Frequently asked questions / Brake fluid

What is brake fluid?

Brake fluid is a special type of hydraulic fluid used in brake systems. Most brake fluids today are based on synthetic components with added corrosion inhibitors.

Where are brake fluids used?

Brake fluids are used in the hydraulic brake systems of passenger cars and light commercial vehicles to transmit pressure to the brake mechanisms. Another field of application is in hydraulic clutch systems. They are used also in the brake systems of motorcycles.

What technical requirements exist for brake fluids?

As the brake system operates, a large amount of heat develops and for this reason the brake fluid must have a high boiling point to be able to function effectively (dry and wet boiling point). Brake fluids must not freeze at negative weather temperatures. These requirements exclude the option of using water-based brake fluids.

What properties must a brake fluid have?

- High boiling temperature;

- The correct viscosity and good ability to flow at low temperatures;

- Resistance to aging;

- Wide operating temperature range and low volatility;

- Excellent compatibility with sealing materials.

Classifications and Specifications. What do these acronyms stand for?

The basic properties of brake fluids are regulated by the following specifications:

- SAE J1702, J1703, J1704

- ISO 4925 Class X; X=3,4…..

- FMVSS №116 – US Federal Motor Vehicle Safety Standard;

- JIS K2233 Class X; X=3,4 – Japan Industrial Standards;

- ATE-DOT X; X=3,4,5.1– Operational Applications Standard;

Formerly used specifications:

- SAE 70 R 1 and 3; SAE J70C; SAE J 1703 А until F and SAE J 1703 Jan.’80, Nov.’83 and Oct.’85.

What does DOT stand for?

DOT has become a common name for brake fluid. The abbreviation itself means the US Department оf Transportation (DOT).

What are the different DOT specifications?

Brake fluid exists in different forms meeting the US Department of Transportation specifications.

- These specifications are DOT 3, DOT 4 and DOT 5.1

- DOT 5 can also be met in some applications but it differs from the above specifications in its chemical composition. This form of brake fluid is practically unusable in conventional vehicles.

What is the composition of brake fluids?

DOT 3, DOT 4 and DOT 5.1 are polyethylene glycol-based fluids in contrast with DOT 5 which is silicone-based.

DOT 3, DOT 4 and DOT 5.1 are hygroscopic and will absorb water and moisture from the atmosphere. Water absorption degrades the performance characteristics of the fluid and drastically reduces its boiling point (which is one of the reasons necessitating its change).

What are the other specificities of these fluids?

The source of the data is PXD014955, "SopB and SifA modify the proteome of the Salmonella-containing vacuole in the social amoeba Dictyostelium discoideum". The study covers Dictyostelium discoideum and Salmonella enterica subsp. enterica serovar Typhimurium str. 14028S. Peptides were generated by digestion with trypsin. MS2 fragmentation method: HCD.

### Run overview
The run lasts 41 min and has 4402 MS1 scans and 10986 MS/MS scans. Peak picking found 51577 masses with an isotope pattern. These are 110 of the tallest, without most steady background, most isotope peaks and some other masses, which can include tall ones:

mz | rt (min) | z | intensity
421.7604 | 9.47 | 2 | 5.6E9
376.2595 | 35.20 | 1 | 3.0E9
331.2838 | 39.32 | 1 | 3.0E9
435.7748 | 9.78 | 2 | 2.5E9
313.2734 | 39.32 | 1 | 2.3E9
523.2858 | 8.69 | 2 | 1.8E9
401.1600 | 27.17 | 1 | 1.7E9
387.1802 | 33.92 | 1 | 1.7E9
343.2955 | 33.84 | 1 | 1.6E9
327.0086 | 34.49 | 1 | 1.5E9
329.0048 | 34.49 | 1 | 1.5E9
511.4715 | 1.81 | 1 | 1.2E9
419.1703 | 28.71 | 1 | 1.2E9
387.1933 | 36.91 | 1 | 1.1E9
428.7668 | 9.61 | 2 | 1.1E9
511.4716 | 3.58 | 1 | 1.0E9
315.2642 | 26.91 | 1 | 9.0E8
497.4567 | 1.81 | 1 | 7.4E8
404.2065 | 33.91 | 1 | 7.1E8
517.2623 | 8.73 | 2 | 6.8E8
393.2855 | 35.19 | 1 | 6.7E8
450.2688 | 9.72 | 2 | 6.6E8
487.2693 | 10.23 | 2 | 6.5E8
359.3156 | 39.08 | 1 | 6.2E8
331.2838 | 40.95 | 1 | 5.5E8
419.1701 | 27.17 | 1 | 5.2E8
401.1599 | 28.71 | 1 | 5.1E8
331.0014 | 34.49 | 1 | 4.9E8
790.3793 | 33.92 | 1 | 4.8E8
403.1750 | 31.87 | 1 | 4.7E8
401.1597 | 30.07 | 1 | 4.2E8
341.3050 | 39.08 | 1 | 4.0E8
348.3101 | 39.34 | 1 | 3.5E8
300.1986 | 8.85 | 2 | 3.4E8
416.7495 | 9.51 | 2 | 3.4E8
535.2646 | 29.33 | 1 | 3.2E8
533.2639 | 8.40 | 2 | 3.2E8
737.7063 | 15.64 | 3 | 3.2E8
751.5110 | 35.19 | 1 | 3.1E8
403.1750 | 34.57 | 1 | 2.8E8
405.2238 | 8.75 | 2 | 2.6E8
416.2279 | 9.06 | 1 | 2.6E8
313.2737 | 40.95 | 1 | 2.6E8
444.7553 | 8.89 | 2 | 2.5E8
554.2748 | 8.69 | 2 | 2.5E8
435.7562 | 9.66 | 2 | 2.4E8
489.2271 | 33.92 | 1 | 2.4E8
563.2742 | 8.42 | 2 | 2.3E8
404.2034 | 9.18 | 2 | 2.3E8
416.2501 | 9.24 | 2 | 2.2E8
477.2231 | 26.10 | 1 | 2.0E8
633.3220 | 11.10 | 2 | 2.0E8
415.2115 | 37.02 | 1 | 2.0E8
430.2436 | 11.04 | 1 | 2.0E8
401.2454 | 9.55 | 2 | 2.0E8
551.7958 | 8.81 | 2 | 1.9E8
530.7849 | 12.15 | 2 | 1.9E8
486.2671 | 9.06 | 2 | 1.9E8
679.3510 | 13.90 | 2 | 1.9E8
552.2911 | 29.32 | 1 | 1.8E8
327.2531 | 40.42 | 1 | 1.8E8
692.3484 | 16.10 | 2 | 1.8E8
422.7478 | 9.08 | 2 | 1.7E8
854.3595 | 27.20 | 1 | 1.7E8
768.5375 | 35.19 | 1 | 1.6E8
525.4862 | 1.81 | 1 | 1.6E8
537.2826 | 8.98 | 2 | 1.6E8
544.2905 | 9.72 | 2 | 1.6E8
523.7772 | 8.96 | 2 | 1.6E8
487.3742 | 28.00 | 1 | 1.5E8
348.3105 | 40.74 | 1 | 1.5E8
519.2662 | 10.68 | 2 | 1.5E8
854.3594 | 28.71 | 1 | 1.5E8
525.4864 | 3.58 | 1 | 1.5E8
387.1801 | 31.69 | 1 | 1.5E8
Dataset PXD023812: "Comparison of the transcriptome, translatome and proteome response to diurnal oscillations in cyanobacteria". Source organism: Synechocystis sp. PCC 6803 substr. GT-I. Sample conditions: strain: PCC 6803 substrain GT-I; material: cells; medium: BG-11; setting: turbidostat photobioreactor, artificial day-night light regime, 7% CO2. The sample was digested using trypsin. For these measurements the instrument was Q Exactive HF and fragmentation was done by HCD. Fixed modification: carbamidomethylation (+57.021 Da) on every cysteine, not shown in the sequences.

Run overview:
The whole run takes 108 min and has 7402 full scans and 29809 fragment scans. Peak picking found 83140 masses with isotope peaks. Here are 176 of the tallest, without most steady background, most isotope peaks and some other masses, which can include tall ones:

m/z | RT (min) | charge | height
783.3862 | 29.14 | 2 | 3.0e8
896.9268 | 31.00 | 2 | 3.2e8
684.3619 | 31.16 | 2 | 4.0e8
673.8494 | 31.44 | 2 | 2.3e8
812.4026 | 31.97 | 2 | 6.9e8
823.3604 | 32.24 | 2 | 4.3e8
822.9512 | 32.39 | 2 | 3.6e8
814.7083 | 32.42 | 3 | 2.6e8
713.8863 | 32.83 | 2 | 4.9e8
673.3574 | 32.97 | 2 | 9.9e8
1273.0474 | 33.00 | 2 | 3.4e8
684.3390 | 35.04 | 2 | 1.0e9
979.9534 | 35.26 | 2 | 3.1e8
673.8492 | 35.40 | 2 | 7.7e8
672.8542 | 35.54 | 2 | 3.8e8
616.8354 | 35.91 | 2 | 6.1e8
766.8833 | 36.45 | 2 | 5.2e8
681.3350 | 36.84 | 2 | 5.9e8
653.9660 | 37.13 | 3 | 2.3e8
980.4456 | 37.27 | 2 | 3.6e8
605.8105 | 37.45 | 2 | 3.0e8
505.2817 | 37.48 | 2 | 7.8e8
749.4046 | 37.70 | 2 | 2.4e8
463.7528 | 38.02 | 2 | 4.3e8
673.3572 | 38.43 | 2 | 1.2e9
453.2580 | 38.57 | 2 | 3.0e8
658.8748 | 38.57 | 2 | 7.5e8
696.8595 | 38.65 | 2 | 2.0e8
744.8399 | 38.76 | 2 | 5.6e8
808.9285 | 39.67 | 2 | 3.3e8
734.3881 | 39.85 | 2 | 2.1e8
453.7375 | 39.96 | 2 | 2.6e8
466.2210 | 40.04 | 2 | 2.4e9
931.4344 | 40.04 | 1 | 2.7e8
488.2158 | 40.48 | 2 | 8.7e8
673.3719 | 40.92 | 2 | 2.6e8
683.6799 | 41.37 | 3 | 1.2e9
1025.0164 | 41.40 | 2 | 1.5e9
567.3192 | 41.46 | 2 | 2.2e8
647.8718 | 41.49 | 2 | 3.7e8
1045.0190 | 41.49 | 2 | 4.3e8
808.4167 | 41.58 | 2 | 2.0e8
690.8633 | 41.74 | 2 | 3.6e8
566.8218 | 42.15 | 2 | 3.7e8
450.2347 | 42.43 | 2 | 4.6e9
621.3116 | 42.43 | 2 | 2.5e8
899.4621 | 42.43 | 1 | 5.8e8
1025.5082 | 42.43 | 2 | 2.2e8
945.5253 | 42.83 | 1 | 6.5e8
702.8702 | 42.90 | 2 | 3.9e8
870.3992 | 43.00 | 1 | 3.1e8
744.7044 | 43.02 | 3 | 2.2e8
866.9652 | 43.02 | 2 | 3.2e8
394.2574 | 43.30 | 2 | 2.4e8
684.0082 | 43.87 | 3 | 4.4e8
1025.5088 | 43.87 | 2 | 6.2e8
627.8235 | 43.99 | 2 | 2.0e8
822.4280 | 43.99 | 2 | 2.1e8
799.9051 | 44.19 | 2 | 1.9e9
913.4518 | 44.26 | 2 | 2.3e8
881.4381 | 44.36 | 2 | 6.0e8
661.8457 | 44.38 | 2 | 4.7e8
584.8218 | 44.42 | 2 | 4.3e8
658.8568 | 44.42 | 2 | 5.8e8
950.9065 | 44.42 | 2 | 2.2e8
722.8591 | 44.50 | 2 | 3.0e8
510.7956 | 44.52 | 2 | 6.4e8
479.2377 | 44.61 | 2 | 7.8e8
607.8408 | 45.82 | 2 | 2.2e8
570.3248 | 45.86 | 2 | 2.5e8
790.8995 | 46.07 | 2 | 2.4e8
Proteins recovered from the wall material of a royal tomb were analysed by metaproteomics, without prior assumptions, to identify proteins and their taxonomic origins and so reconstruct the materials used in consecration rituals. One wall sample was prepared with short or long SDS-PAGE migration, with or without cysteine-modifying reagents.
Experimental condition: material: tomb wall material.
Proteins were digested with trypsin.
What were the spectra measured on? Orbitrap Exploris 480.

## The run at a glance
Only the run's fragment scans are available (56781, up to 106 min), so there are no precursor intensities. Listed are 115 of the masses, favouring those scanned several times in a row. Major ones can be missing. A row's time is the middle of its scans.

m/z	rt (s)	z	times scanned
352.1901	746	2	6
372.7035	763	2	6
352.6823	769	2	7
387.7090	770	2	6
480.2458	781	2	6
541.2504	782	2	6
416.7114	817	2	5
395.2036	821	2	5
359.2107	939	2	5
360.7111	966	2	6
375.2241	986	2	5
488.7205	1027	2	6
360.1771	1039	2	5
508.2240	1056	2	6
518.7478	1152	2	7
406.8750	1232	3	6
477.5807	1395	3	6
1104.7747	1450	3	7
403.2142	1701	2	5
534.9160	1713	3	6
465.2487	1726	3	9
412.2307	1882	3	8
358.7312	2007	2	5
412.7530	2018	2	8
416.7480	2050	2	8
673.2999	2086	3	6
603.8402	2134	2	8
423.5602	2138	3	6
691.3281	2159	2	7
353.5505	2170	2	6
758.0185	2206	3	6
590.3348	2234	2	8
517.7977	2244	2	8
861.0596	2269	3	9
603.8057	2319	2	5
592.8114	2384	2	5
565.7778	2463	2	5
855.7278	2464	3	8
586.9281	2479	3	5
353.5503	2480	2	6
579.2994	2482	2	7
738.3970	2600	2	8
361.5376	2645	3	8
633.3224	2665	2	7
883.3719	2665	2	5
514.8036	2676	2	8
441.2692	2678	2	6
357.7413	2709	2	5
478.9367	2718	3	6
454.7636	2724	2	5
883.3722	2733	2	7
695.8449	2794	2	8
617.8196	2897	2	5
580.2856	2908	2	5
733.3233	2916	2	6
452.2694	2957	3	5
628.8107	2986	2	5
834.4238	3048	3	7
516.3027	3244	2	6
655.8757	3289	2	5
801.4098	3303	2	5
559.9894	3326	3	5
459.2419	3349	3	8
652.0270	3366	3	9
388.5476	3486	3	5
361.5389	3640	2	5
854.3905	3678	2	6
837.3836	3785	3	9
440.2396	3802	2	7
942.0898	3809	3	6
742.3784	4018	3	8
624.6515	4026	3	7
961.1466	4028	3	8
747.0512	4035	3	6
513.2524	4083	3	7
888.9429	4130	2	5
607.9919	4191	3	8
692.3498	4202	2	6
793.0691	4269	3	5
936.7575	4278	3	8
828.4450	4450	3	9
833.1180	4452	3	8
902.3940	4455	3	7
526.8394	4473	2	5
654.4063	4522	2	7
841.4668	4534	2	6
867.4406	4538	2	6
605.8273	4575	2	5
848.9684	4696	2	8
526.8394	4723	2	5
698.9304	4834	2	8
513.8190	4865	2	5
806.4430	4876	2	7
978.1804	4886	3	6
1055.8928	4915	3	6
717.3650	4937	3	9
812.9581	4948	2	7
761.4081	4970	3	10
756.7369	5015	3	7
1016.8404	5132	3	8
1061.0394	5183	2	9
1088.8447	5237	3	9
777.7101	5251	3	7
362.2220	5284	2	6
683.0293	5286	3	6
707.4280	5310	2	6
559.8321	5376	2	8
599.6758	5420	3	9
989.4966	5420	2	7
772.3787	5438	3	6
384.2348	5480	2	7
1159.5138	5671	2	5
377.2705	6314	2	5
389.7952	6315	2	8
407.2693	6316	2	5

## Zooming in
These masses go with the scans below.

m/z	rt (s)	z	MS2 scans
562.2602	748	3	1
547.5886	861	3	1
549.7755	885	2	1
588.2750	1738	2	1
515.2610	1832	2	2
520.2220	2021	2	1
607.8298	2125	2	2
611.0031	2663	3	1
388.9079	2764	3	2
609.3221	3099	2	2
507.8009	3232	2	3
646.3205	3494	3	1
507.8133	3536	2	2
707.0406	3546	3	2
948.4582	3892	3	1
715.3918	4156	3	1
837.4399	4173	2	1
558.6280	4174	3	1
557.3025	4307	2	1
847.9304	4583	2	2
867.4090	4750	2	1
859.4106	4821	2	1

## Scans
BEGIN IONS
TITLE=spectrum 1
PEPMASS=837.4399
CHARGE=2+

Glycol-based fluids are:

- Twice as less compressible as silicone fluids, even when heated;

- The lower compressibility of the fluid leads to a better system performance and increases the feeling of brake pedal firmness;

Storage: glycols are hygroscopic and absorb water from the atmosphere which leads to:

- Lower boiling point of the brake fluid

- Weakened hydraulic efficiency.

The water content increases the viscosity at low temperatures and intensifies corrosion activity.

DOT 5 – how does it differ?

DOT 5 is a silicone fluid, incompatible with other polyethylene glycol-based fluids. The main difference is that silicone fluid is hydrophobic.

Brake fluid – the benefits of changing it

Brake fluid change will ensure a normal and safe brake system operation. On the other hand, its replacement on a regular basis will extend the life of brake components.

KEY ISSUES in handling brake fluid:

- This kind of fluid is toxic and flammable and should be handled with the necessary care and precautions;

- Brake fluid should not be poured into the hydro-pneumatic system of the car (this system is filled with other products, such as LHM and the like);

- Brake fluid storage containers should be perfectly clean and hermetically sealed at all time to prevent moisture intrusion from the air.

- Brake fluid ingredients have a strong corrosive effect on car paint, lacquer and chromium-plated parts which must be taken into consideration when handling the product.

Is it possible to mix brake fluids with different DOT ratings?

- DOT 3 can be mixed with DOT 4

- DOT 3 and DOT 4 can also be mixed with brake fluids of the DOT 5.1 rating;

- DOT 5(silicone based) IS INCOMPATIBLE with other DOT fluids

What fluid is good to top up with?

For topping up, any commercial brand can be used as long as technical requirements are met. A lower-specification fluid may be replaced with a higher DOT-rating fluid (e.g. DOT3 can be replaced with DOT4).

In a car system filled with DOT5 none of the other ratings of brake fluid, i.e. DOT 3, DOT 4 or DOT 5.1) should be added.

Does the brake fluid need to be changed or topped-up?

Topping-up cannot compensate the irreversible changes taking place in the ageing fluid. The boiling point drops. The chemical composition is changed. The corrosion inhibitors degrade over time.

How do I know when to change the brake fluid?

Specialized car service centres provide diagnostics with testing equipment. If no information is available as to when and whether the brake fluid has been changed, either change it without further delay, or have the brake system checked.

Why to ask for Prista and TEXACO products?

- Guaranteed origin and quality;

- Widespread commercial distribution;

- Standardized products;

- Professional approach in our branded auto centres throughout the country.

Recommendation for mileage and fluid change intervals?

The recommended brake fluid change interval is every two years!